Confluence Zen Center STL

A St. Louis based Zen community dedicated to zazen

A New Intro to Zen & Zen Meditation Class Starting 29 February

This class series provides an introduction to Zen meditation. It is open to people of all faiths. The classes include a presentation of the history of Zen and basic principles of zazen meditation, and discussion of how to practice Zen in daily life — while at work and at leisure — that is, how to find inner peace anytime, anywhere.

Each class includes zazen meditation, beginning with 10 minutes during the first class, and working up to 30 minutes by the end of the series. You will also learn how to do walking meditation.

The classes are taught by Rev. Daigaku Rummé, a Zen priest in the Soto tradition. He is the resident priest and teacher of the Confluence Zen Center STL.

For more information or to sign up, please sign up in person at the zen center or by calling 314-669-4465 or by email to confluencezen@gmail.com.

Book signing of Daigaku’s latest Translation

On November 19th, Confluence Zen Center had a book signing and talk around Daigaku’s latest translation effort, The Formless Record of the Transmission of Illumination, a commentary by Inoue Gien Roshi on Keizan Zenji’s Denkoroku.

The event was well attended and Dagaku gave a speech on the work, its relevance, why he chose this work for his next translation, and of course took questions.

Soon, we will post the entire lecture given by Daigaku at the event.

Shikantaza

Japanese Buddhist Monk back view

Shikantaza is one of the central teachings of the Soto Zen sect, and the form of Zen that the Confluence Zen Center is associated with. Shikantaza is often translated into English as “just sitting” or sometimes we see this rendered as “only sitting.” Harada Roshi (my teacher) often explained that this is to sit in zazen leaving the six sense functions be completely open: seeing, hearing, smelling, tasting, touching, and thinking. The function that gives us the most difficulty is thinking. Thoughts do come and go. We are taught that zazen isn’t to suppress thinking. At the same time, it isn’t to get lost in daydreams either. Harada Roshi often said in the simplest way that this is to sit in a dignified manner, still as a mountain, leaving thought as it is without interfering with it and without letting it disturb you. The Zen teaching is clear; it isn’t “me” who is creating these thoughts. After all, thoughts arise and disappear of themselves.

These days, many Zen teachers say that Shikantaza is to sit without having a goal. More specifically, this means that we mustn’t have the goal of awakening or enlightenment. They stress that this matter of “just sitting” is compromised if we hold onto a goal, something we hope to attain in the future. However, Harada Roshi often pointed out that the idea of not having a goal quickly becomes its own goal. In other words, a person who is taught there mustn’t be a goal in zazen begins from this premise, but this idea itself becomes a goal. Most people don’t realize that the idea “I’m going to sit without a goal” (“I’m just going to sit”) is a goal in itself.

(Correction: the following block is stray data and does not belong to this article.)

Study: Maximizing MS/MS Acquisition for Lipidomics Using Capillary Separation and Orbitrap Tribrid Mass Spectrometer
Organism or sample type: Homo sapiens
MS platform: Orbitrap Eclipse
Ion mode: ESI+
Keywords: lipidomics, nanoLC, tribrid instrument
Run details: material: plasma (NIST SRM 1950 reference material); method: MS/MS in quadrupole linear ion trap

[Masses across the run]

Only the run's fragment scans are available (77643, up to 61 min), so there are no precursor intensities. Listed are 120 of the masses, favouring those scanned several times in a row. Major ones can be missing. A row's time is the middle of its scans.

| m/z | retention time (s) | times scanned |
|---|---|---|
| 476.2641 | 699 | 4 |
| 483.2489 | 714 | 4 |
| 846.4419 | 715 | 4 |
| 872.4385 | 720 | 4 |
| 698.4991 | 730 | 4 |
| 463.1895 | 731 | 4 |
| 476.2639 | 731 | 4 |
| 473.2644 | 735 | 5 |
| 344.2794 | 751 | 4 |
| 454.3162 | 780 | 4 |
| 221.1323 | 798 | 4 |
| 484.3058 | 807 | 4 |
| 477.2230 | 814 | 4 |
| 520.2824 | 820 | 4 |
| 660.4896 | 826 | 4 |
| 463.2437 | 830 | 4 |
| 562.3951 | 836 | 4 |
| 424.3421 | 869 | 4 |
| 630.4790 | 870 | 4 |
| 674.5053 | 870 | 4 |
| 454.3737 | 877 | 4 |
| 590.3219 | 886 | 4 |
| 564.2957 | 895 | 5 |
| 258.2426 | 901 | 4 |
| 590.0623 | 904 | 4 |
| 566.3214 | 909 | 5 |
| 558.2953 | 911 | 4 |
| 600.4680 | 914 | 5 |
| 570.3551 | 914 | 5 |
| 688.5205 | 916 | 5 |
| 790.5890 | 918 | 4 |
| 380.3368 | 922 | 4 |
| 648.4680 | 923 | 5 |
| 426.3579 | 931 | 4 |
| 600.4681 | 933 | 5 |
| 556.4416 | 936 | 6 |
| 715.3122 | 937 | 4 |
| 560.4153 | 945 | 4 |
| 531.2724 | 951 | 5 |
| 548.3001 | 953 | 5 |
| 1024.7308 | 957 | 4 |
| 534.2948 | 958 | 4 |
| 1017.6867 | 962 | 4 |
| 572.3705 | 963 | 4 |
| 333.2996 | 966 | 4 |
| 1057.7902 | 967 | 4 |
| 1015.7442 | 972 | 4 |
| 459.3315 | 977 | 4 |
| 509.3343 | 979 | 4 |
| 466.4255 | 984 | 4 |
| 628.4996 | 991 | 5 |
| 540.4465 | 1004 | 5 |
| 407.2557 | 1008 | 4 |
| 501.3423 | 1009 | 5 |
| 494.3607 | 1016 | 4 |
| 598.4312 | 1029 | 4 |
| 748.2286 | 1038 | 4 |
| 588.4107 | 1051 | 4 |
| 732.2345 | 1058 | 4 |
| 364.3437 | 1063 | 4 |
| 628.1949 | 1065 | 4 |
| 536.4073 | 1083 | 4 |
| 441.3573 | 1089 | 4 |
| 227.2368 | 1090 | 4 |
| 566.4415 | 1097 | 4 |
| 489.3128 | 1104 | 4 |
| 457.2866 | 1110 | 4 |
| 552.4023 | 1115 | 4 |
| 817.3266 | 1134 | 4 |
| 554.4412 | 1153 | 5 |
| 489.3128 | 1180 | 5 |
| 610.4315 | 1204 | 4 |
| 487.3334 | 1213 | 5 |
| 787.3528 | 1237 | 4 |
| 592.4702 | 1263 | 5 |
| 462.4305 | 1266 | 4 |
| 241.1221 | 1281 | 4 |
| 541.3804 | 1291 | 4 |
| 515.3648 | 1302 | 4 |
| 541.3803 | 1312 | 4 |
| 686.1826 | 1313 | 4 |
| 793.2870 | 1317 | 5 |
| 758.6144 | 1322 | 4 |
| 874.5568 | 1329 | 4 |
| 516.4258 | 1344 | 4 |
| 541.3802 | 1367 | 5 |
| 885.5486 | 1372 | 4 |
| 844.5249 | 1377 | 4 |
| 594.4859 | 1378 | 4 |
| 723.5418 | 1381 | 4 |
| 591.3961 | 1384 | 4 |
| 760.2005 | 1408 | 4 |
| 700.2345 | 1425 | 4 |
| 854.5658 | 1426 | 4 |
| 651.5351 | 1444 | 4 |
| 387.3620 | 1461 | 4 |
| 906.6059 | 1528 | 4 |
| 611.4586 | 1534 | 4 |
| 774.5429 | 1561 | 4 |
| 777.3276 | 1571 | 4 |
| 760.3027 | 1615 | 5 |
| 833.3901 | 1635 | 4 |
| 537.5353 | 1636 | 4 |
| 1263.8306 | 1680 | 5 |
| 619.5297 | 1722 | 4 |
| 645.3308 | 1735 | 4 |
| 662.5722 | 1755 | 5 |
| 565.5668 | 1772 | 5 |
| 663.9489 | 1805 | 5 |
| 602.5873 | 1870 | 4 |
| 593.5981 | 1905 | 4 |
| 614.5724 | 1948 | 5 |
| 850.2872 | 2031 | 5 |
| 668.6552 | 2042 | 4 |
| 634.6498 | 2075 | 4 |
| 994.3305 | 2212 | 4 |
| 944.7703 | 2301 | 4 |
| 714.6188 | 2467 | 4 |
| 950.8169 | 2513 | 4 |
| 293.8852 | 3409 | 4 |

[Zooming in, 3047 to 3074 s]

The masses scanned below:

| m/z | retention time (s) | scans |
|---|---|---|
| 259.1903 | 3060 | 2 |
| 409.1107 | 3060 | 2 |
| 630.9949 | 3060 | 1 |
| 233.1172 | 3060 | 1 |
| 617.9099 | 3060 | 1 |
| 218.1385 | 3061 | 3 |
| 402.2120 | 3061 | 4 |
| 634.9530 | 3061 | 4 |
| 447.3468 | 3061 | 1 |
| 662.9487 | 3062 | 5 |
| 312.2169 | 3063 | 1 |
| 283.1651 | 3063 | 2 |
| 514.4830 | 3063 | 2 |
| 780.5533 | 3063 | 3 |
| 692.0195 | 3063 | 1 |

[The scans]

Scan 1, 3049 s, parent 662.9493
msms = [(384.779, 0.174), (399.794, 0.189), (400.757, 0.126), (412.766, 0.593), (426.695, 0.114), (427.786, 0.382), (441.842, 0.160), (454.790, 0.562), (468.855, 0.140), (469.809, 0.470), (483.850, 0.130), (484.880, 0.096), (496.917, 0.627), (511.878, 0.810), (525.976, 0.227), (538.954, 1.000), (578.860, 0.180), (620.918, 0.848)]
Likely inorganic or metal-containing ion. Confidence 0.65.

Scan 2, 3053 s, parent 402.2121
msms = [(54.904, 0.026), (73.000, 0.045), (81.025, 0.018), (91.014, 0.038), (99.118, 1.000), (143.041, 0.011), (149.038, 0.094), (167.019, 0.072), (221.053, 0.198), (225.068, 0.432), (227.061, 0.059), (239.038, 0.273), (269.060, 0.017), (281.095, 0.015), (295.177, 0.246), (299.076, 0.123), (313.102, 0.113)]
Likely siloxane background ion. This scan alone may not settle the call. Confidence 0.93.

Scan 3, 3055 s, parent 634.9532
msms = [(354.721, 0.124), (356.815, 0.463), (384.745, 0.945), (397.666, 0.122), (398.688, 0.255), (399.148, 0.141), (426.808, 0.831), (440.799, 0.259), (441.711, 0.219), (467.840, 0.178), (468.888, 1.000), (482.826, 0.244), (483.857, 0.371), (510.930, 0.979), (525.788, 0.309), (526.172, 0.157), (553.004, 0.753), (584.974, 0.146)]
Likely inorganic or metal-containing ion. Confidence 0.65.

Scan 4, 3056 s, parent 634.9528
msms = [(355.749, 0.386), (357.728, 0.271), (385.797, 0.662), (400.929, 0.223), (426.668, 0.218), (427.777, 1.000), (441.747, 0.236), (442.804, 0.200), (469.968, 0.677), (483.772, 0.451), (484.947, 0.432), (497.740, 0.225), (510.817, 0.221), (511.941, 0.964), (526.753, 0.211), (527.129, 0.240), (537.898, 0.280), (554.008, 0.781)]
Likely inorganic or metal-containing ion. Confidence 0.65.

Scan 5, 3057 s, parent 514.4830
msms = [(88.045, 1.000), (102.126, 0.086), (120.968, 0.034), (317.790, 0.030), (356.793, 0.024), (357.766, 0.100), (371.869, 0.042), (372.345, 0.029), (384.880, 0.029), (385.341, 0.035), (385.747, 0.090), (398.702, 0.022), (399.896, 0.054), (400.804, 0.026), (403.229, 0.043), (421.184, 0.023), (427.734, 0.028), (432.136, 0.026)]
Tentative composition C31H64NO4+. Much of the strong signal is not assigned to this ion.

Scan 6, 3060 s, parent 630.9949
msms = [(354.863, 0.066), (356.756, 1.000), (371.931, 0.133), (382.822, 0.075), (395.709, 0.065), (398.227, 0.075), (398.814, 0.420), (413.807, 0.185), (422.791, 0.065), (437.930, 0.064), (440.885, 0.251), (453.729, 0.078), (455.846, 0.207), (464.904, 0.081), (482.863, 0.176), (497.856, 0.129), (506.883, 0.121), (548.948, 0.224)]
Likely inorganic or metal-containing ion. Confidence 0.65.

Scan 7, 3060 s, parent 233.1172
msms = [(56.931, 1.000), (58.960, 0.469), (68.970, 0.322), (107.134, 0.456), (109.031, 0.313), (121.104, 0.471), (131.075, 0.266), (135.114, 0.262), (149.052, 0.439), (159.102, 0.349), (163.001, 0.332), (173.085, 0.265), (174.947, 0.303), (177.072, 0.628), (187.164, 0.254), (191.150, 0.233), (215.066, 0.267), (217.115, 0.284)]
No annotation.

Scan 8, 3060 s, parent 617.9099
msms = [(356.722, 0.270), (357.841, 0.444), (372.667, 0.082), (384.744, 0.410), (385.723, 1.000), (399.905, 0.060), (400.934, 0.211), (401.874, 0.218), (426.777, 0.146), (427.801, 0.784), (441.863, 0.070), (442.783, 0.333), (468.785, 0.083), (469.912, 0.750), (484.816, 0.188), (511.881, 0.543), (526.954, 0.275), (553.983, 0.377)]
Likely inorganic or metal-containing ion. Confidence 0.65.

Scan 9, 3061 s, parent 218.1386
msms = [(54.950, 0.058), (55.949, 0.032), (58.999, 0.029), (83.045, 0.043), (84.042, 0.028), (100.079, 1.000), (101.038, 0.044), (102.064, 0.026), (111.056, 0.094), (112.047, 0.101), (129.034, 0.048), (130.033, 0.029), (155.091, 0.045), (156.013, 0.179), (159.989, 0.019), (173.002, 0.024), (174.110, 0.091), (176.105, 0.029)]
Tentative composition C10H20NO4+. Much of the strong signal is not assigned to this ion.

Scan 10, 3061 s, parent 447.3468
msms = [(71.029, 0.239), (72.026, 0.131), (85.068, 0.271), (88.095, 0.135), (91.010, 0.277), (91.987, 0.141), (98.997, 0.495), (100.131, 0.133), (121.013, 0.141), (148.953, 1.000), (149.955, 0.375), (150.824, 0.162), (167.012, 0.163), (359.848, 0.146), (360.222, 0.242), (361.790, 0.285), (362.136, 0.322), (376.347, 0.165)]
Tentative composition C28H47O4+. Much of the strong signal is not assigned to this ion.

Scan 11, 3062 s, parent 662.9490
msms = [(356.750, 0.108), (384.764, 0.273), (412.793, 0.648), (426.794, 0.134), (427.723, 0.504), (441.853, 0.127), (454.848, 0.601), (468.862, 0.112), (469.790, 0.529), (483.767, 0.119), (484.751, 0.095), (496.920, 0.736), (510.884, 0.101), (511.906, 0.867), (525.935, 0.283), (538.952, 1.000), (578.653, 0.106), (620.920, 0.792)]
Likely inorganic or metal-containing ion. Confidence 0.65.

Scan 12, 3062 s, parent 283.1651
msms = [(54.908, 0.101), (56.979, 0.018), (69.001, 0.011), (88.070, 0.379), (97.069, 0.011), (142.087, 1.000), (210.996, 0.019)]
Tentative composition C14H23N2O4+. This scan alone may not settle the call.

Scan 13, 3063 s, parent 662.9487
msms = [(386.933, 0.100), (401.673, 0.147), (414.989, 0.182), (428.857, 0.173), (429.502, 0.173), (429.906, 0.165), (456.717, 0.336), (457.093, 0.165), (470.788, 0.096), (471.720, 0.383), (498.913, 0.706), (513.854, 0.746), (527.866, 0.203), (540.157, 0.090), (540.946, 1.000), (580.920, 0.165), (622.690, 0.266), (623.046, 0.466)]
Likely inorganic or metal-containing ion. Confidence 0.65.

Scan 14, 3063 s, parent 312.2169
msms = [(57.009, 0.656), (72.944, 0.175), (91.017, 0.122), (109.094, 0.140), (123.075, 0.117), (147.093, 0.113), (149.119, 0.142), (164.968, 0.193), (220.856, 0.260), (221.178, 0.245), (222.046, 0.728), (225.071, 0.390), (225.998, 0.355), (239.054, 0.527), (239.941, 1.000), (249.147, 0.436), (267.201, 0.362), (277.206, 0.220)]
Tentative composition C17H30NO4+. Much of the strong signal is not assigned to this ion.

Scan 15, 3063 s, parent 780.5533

Dogen Zenji said, “The zazen I teach is not step-by-step learning meditation. It is simply the Dharma gate of comfort and ease. It Is the culmination of totally realized enlightenment.” These are truly wonderful words. Here, I believe he is saying that zazen itself is the goal. To be one with zazen is awakening. This is to truly just sit, where there is no longer any idea of “just” sitting.

We inevitably begin with the sense that “I” am doing zazen. However, as long as “I” am doing zazen, there is a separation between you and zazen. As long as there is a separation, we tend to observe the condition of our zazen and begin to fiddle with it hoping to make it better when we think it’s not going well, and trying to hold on to it when we think it is going well. Dogen Zenji’s teaching was that “Zazen is zazen.” This is where zazen is both the means and the goal. In order for this to happen, we must forget the “I” that is doing zazen. We must eliminate this separation. This is the challenge of our practice, not only when we are sitting but in every activity of our life. The goal of Zen practice is to verify for ourselves the formless perfection of the moment “now.” This can only be done by grinding up Shikantaza (or shikan koan) by means of the thing itself. This is to be the thing itself without seeking a goal and finally realizing that this is the way it has always been.

These are subtle points. If you have questions about any of these, feel free to speak to me about them in Dokusan.

Daigaku Rummé, July 17, 2023